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Toffee Break

Once you try matzo crack, ordinary matzo will never be the same again
Photo: Meghan Uno/Tasting Table
Matzo Crack

Every year, I say I'm going to honor my half-Jewish ancestry and go kosher for Passover. And every year, I'm cranky within an hour, giving in to the nearest leavened bread product (last year, it was waffles).

The one way I know I'd be able to keep the kosher dream alive? If eating nothing but matzo all day long was a nutritionally stable option. There are matzo haters out there, and I get it. Matzo tastes like unsalted saltines, but I grew up on those oxymoronic crackers in my mother's attempt to pull a fast one on a family history of high blood pressure, so matzo doesn't bother me. It works perfectly fine for nut butter and jelly, avocado "toast" or as a platform for ice cream.

But the hands-down ultimate way to consume it is smothered in toffee and chocolate, aka "matzo crack," as it's lovingly (and accurately) called. All you have to do to nail this recipe is remember the number 1: 1 box of matzo; 1 cup each of butter, brown sugar, chocolate chips and toasted coconut; 1 life fulfilled by this treat. The only ingredient you probably want to use less than a cup of is the sea salt garnish—although that's one way to combat any blandness.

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Start by placing a single layer of matzo on a parchment-lined pan. You may have to break some into pieces to fit them flush, but it's OK if there are holes—this just means the caramel will seep through and coat the bottom of the matzo as well (again, not a bad thing). Melt the butter and sugar (light or dark brown will do) in a saucepan until bubbling, then cook and whisk for 3 minutes. Pour the toffee over the matzo layer and spread it out quickly with an offset or rubber spatula before it begins to set. It'll be hard to resist sampling the butter-sugar goodness, but be careful not to touch the hot goop: This would be the demise of your finger's nerve endings.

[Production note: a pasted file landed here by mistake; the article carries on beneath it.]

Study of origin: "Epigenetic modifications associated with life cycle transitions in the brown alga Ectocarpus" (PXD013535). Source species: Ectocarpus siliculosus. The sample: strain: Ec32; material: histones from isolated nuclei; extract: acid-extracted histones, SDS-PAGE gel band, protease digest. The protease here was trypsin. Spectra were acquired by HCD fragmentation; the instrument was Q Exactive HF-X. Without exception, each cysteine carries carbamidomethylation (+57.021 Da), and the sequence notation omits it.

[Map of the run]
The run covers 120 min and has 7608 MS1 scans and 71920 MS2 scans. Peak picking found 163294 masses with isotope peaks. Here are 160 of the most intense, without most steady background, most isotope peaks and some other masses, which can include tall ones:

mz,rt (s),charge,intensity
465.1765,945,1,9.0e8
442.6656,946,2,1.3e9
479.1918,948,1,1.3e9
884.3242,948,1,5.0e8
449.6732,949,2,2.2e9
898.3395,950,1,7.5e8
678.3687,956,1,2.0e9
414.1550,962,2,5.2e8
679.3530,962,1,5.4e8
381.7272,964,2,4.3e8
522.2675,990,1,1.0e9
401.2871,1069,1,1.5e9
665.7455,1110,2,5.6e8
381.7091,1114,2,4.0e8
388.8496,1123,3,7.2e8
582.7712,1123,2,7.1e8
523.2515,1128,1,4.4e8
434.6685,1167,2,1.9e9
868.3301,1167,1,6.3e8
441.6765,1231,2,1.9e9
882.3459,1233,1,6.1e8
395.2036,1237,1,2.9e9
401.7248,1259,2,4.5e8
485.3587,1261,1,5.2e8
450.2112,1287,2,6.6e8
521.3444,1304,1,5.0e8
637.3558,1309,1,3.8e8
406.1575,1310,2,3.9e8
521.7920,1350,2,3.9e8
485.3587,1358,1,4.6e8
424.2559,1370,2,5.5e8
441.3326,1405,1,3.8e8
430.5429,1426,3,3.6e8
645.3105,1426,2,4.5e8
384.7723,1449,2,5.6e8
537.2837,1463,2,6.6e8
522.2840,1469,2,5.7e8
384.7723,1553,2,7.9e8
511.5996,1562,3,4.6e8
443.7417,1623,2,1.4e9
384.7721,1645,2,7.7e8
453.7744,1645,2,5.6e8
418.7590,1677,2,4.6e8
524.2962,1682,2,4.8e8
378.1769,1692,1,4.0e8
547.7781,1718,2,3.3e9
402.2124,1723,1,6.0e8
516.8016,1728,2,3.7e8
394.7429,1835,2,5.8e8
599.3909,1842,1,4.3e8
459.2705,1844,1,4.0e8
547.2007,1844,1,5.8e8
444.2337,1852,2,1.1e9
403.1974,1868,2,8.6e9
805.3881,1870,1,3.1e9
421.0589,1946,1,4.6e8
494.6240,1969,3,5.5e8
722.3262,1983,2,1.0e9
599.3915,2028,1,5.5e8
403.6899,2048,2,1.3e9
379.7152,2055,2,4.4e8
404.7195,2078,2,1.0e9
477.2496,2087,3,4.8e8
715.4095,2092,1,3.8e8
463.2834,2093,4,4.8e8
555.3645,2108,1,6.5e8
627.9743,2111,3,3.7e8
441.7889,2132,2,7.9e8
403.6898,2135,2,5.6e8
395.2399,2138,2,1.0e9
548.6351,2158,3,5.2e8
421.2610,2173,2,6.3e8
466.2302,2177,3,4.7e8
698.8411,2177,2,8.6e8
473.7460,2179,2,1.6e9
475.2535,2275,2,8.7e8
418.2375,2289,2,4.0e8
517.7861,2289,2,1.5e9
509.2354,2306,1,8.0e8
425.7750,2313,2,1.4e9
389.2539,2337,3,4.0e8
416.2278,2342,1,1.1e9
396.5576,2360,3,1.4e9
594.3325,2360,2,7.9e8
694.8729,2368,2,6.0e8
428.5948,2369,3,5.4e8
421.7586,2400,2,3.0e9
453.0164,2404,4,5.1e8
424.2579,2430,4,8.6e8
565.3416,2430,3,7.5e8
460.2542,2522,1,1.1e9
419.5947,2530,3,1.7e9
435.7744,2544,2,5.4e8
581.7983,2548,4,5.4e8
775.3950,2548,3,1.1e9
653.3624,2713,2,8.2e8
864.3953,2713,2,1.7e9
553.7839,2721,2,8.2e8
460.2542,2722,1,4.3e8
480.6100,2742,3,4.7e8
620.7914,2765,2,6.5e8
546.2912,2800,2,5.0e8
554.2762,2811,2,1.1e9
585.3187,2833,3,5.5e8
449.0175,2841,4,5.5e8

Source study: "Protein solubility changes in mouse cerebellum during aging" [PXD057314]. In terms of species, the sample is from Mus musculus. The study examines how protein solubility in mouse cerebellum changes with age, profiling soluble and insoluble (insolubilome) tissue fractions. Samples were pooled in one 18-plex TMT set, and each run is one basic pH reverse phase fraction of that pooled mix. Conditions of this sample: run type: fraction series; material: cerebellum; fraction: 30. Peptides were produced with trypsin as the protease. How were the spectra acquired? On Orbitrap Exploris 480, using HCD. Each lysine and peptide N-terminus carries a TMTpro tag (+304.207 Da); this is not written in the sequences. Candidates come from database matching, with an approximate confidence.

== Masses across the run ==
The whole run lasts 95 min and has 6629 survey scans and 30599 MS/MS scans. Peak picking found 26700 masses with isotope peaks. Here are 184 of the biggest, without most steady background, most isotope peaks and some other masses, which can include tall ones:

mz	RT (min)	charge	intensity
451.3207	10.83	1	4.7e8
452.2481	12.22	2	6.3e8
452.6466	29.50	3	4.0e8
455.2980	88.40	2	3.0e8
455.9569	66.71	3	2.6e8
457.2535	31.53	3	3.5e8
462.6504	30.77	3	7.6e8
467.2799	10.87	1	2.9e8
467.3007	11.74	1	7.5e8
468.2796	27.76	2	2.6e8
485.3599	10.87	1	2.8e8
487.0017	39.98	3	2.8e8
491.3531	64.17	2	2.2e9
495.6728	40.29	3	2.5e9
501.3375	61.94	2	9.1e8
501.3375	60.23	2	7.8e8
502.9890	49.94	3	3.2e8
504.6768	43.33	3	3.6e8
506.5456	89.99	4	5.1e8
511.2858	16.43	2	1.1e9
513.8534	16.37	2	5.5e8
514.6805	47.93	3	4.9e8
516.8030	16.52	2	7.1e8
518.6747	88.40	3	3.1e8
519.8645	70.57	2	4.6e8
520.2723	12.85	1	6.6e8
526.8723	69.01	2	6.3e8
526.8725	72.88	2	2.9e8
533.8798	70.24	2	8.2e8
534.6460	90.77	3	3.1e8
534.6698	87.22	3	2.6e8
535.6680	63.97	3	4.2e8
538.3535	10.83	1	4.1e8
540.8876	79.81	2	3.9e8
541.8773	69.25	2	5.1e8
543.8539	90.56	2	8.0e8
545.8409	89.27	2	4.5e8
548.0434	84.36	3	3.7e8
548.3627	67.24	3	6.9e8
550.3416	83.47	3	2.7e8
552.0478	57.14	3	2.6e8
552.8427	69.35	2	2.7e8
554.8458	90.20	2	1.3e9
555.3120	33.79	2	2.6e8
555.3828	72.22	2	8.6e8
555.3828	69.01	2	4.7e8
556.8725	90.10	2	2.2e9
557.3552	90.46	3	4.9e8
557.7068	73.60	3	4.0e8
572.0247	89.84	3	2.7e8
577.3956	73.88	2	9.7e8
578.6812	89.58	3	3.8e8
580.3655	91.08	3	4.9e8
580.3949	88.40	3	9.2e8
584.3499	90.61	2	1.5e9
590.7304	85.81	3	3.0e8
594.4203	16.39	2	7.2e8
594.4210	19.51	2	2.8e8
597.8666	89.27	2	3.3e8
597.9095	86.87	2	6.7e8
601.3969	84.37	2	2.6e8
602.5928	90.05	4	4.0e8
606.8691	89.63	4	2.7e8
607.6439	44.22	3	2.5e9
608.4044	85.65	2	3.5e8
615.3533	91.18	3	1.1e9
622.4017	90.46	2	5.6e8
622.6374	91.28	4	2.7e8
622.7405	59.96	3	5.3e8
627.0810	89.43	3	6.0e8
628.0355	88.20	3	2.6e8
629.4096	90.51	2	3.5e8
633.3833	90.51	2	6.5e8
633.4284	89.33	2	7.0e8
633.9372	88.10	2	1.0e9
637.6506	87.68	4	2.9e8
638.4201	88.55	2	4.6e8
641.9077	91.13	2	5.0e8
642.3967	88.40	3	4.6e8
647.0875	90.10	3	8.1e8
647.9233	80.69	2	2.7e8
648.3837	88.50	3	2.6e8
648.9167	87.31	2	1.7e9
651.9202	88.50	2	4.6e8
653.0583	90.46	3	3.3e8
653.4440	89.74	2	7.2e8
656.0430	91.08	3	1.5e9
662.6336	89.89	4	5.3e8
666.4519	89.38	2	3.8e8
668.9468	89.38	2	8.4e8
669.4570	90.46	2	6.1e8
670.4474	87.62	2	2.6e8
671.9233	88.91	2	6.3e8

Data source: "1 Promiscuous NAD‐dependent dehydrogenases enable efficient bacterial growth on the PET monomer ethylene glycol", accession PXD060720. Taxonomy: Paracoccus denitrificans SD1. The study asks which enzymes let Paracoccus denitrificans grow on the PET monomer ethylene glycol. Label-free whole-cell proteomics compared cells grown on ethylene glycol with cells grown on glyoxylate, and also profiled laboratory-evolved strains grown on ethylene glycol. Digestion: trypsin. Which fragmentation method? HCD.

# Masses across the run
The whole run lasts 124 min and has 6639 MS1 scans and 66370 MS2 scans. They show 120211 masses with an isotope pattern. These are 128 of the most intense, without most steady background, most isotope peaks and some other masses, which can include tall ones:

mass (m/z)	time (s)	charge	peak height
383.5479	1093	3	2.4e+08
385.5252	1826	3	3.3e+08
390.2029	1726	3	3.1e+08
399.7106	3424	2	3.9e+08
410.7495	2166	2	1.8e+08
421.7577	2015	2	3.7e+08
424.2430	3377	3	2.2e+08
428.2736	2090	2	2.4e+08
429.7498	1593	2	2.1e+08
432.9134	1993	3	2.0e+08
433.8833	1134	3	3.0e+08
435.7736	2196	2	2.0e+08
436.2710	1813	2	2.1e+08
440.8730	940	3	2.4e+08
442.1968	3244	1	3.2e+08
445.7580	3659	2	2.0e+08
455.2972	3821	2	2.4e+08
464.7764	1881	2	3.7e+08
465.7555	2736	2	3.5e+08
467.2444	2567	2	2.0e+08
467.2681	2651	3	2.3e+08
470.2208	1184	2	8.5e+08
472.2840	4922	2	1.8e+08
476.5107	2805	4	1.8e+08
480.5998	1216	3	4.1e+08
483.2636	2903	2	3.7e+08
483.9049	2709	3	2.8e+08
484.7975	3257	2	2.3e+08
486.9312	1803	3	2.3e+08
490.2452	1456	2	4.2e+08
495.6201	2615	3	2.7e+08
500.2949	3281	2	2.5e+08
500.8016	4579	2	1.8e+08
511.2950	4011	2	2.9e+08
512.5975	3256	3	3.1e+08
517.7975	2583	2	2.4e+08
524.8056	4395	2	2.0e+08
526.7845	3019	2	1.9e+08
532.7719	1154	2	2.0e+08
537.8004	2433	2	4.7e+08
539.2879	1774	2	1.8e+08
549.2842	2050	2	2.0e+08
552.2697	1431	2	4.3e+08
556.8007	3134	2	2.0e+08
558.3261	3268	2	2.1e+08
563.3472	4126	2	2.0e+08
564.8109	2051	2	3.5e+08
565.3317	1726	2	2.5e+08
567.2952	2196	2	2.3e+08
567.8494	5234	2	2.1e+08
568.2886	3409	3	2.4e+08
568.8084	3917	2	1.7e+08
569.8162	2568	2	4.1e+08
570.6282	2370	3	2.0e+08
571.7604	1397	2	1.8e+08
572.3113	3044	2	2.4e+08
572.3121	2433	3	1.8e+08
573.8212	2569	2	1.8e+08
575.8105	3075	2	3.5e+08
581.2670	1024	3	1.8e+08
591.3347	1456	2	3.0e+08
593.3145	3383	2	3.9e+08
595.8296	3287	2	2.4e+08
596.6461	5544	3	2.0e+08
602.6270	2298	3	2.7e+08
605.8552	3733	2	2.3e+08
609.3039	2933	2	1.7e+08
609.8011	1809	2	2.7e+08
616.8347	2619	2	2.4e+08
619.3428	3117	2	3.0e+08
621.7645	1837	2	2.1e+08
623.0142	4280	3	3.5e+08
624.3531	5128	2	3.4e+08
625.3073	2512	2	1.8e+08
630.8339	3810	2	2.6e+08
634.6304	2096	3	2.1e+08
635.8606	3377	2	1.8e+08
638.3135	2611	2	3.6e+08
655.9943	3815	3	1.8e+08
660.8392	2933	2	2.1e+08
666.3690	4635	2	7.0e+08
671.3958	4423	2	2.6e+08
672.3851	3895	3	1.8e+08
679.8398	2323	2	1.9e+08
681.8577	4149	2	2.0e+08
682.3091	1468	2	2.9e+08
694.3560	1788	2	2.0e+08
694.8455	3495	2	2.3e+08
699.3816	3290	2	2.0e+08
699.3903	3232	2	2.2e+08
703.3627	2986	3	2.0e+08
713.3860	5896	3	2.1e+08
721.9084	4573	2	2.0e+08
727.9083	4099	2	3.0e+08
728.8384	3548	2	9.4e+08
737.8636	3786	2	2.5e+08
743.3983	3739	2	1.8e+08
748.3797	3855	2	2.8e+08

Bake the matzo at 350° for 15 minutes, then sprinkle chocolate chips on top. Wait a few minutes until they start to melt, then spread them into an even layer, and toss the coconut and sea salt on top while the chocolate is still warm. (I like to add coconut for vindictive reasons, because it makes this an infinitely better twist on the strange Passover-friendly macaroons that I've always detested, but use any additional toppings you like, or let the toffee and chocolate shine on their own.) Let the tray set until everything has solidified (or speed up the process in the fridge), then break the matzo into pieces and at least try to share with your mishpocheh.

Unless the Manischewitz makers know something I don't, this snack doesn't really contain any illicit goods—but it's so addictive that it may as well. Because once you go crack, you'll never go back.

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